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Potty training : When to start

No matter how eager you may be there is no "right" age to start potty training your little one. After 12 months, your baby may start showing some signs of bladder or bowel control, but most toddlers aren't really ready until 18-24 months.

4 mins to read Apr 20, 2017

Once you have decided when to potty train, patience is the key. The process takes time, so don't rush your child, and don't get discouraged; some kids may not be ready until they reach 24-30 months.

See the signs

The Canadian Pediatric Society says watch for these cues when deciding when to potty train Your child might be ready for potty time when he:

  • Stays dry at least two hours at a time during the day or is dry after naps.
  • Shows facial expressions, postures, or says words that he may need to go potty.
  • Can walk to and from the potty, and helps undress himself.
  • Is steady and balanced when sitting on the potty.
  • Can follow one or two simple instructions.
  • Has regular and predictable bowel movements.
  • Is uncomfortable in dirty diapers and wants to be changed.
  • Shows an interest in the potty; watches you, or likes books about the potty.
  • Asks to wear big-kid underwear.
  • Wants to please you and is becoming more independent.

By age 3 or 4, most kids can use the potty all day; but be patient, staying dry all night may take a little longer.

Getting started: How to potty train

You've noticed many of the potty-ready cues and have decided that it's time for training. Here are some tips on how to potty train your little one.

  • Talk to your child about body parts, and what a potty is used for. 
  • Choose simple words such as: go potty, pee, and poop and be consistent so your little one doesn't get confused or embarrassed. 
  • If others care for your child, talk to them about your potty training plans so they are consistent too.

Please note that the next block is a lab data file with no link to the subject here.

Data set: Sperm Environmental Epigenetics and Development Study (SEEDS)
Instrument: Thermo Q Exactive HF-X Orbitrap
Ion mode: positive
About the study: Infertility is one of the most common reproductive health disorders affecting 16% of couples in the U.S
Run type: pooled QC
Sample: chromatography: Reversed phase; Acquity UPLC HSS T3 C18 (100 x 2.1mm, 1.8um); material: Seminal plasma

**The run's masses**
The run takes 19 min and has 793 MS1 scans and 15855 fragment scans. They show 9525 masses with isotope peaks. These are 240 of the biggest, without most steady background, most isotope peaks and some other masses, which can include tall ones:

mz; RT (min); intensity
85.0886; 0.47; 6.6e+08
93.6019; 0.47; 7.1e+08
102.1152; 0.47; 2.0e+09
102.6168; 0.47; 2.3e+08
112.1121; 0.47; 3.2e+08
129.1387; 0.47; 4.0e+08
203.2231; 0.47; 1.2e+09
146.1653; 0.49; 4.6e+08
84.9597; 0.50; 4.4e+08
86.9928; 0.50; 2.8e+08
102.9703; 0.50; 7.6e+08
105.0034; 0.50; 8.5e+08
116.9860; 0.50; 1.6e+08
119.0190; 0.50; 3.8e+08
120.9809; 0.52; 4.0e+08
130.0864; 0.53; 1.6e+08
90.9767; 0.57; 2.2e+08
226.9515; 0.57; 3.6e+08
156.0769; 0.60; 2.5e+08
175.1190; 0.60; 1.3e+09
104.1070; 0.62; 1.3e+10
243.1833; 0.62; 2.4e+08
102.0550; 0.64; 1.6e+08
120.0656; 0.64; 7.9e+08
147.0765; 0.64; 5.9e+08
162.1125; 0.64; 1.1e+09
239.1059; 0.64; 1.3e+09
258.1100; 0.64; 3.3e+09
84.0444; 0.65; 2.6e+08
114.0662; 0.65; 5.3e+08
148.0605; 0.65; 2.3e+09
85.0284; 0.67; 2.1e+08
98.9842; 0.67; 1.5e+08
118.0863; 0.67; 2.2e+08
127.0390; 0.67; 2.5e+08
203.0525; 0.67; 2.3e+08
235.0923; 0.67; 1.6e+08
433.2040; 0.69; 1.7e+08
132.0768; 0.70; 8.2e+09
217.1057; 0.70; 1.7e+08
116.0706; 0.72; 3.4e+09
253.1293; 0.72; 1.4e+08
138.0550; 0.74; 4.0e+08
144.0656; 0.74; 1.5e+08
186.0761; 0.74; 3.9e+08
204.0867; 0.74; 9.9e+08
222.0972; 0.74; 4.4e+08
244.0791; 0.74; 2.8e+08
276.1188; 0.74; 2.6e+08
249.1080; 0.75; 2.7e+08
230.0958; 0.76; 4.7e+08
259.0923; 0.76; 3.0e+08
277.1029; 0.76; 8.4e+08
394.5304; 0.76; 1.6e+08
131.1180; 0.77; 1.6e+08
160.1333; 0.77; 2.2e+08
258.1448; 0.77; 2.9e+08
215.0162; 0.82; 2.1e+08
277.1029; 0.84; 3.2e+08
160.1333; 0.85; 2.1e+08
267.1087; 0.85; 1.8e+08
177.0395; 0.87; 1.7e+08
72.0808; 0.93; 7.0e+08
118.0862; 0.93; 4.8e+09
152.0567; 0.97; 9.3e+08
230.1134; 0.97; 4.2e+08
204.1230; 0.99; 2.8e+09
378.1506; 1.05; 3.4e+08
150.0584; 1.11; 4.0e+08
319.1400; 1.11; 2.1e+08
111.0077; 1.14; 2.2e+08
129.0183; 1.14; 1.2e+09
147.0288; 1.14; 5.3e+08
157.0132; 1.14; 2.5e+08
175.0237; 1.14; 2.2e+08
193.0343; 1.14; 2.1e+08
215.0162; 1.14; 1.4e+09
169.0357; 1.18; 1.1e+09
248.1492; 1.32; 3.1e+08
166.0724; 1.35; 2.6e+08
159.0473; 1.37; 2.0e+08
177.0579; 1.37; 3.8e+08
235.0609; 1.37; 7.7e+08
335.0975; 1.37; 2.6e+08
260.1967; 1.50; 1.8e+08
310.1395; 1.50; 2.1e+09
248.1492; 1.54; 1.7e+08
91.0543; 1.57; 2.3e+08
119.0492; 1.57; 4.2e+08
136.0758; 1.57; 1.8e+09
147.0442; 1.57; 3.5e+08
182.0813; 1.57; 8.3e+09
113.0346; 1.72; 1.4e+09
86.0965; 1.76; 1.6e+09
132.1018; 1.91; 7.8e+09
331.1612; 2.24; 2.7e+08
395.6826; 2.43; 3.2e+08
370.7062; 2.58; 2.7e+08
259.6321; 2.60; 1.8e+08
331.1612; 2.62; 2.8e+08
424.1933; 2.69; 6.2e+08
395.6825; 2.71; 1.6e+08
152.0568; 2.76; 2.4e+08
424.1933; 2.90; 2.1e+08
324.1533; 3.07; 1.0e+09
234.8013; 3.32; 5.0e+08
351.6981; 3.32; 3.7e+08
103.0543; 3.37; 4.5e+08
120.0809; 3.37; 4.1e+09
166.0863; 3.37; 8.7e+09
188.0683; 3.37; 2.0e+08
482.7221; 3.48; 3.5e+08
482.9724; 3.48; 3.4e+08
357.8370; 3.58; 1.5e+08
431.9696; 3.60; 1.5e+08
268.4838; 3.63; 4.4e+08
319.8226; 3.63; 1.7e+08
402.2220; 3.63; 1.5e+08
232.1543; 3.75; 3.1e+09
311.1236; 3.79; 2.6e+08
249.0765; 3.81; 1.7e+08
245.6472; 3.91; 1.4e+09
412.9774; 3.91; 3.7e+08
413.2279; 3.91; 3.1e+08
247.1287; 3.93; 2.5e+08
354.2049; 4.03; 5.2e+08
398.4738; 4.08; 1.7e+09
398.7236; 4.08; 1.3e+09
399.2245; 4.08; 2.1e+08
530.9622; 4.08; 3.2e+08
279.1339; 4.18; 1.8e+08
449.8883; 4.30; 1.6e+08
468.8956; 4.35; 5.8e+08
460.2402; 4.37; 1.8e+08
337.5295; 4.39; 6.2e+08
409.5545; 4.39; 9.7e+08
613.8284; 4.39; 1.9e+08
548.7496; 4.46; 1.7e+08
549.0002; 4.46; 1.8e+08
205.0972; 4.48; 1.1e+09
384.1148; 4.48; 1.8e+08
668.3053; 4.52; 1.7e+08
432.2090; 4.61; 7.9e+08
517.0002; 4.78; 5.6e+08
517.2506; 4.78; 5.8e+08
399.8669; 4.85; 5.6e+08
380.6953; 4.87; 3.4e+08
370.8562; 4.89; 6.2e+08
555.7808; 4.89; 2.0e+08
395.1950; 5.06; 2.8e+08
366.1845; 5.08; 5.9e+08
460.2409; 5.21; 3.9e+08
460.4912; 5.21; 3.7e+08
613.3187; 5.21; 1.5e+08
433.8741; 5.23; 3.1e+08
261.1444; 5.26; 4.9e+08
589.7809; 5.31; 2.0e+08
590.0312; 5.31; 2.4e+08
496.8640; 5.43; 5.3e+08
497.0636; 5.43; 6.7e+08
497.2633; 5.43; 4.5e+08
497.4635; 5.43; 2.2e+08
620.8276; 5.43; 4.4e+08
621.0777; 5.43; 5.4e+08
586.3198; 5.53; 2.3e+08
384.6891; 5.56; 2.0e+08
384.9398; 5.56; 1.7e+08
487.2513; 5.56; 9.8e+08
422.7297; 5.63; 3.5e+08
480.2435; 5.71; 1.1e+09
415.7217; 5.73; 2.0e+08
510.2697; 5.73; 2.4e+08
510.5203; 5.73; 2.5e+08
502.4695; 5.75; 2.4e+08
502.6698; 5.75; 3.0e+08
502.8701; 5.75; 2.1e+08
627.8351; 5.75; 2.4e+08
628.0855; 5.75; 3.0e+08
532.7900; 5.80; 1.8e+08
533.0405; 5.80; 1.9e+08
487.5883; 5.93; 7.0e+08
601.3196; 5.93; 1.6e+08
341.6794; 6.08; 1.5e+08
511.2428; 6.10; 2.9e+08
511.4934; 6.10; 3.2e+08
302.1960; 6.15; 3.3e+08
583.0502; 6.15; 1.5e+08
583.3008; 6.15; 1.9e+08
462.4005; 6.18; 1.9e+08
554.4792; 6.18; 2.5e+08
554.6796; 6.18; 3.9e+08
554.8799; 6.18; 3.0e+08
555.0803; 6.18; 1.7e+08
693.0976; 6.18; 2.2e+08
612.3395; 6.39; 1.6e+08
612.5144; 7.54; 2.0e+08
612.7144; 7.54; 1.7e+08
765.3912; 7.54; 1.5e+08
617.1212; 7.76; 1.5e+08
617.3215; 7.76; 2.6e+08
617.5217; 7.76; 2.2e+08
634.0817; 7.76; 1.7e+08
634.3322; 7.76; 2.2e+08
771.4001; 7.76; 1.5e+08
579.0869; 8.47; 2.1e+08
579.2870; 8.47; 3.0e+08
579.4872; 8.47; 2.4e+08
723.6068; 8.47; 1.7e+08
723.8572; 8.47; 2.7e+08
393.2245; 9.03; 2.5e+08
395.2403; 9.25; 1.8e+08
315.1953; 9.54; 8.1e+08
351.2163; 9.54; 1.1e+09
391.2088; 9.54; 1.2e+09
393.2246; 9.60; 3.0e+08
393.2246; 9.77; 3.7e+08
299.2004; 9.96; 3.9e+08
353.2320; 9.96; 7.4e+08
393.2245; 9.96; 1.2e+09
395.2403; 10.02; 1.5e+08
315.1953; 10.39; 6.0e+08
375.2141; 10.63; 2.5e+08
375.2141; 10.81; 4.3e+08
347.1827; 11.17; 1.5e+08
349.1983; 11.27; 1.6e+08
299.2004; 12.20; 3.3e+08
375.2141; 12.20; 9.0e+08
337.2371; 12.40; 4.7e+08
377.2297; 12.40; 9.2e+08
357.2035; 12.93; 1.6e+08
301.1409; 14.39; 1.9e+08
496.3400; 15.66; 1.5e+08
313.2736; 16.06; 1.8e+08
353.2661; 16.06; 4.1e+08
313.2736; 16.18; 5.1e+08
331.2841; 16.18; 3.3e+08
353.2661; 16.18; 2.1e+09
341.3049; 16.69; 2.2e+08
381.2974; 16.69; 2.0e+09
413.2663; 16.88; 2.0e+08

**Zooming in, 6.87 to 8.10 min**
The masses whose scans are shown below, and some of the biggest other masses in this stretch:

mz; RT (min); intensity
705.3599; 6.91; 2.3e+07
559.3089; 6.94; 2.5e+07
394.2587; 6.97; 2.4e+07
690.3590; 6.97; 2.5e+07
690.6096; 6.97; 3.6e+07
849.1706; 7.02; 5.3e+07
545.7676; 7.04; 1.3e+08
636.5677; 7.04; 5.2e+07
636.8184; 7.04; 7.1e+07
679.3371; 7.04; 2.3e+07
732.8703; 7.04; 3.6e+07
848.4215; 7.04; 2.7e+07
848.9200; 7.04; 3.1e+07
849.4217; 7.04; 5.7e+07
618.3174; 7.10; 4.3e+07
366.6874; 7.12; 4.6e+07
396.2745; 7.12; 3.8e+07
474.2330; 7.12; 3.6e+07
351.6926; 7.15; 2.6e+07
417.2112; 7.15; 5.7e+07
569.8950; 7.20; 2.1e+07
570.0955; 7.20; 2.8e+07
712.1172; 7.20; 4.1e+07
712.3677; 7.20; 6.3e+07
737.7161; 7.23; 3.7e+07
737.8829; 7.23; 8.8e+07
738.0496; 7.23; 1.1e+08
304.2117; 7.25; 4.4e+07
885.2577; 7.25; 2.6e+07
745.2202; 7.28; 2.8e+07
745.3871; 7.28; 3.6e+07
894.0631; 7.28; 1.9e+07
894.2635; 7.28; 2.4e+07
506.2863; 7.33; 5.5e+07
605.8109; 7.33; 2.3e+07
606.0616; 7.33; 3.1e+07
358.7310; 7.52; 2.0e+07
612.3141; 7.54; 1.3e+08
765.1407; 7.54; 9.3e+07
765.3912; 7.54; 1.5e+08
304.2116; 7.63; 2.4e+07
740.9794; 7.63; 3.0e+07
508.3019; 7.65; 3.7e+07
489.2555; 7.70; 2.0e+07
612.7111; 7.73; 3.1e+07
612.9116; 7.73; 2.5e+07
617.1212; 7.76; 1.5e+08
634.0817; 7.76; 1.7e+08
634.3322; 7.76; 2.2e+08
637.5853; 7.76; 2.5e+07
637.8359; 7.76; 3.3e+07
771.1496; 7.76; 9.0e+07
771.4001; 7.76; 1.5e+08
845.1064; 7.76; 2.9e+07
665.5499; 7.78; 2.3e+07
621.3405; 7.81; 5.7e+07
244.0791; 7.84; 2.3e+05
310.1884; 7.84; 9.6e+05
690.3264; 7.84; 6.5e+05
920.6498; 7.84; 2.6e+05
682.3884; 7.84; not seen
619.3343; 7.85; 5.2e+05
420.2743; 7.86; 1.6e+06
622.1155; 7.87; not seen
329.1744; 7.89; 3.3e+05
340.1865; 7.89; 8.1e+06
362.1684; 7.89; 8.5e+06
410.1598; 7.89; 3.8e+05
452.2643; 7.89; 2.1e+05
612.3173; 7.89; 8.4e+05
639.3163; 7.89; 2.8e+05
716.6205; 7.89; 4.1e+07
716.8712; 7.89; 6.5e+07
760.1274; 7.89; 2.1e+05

• Dress your child in clothes he can pull up and down easily.

If the household routine has been upset, perhaps you're getting ready to move, or a new sibling has arrived, consider waiting until you're settled into a more relaxed routine.

Prepping the potty-room

Now that you and your toddler are ready to get started:

  • Always go with your child; ensure the bathroom is child-proofed (cleansers and medicines are locked up). 
  • A potty is more stable and secure than a regular toilet because your little one's feet can touch the floor, if you don't have a potty be sure to use a toilet seat adapter and a footstool. 
  • Make the potty easy to get to, consider putting one on each level of your home, or in each bathroom.

Establish a routine

You'll soon start to notice the signs that he's gotta go. Take him to the potty, and keep him seated for only a few minutes at a time. Be positive and encouraging, and if you get strong resistance, don't push, it may not be the right time to start training.

  • Make potty trips a part of the daily routine, such as in the morning when your child wakes up, after meals or before naps. If he doesn't go, don't worry. Just try again later. 
  • Offer him a book or toy to play with so potty training is not a chore, make it more interesting. Boys will sit while they learn to pee; standing comes later. 
  • Teach toilet hygiene from the start: wiping, flushing and hand washing. Remember girls should be wiping from front to back.

Read all about it

Using books can help your child better understand the process because he can relate to the pictures or illustrations. There are fantastic books available, and you can often find specific girl and boy versions.

Be supportive

  • Your child will soon succeed but only when he's ready, so don't try to force results.
  • Be patient and cheerful; give lots of hugs and praise when he succeeds. Rewards aren't necessary.
  • Expect accidents because they're sure to happen. But be sure not to punish or overreact, just have a change of clothes on hand and keep at it.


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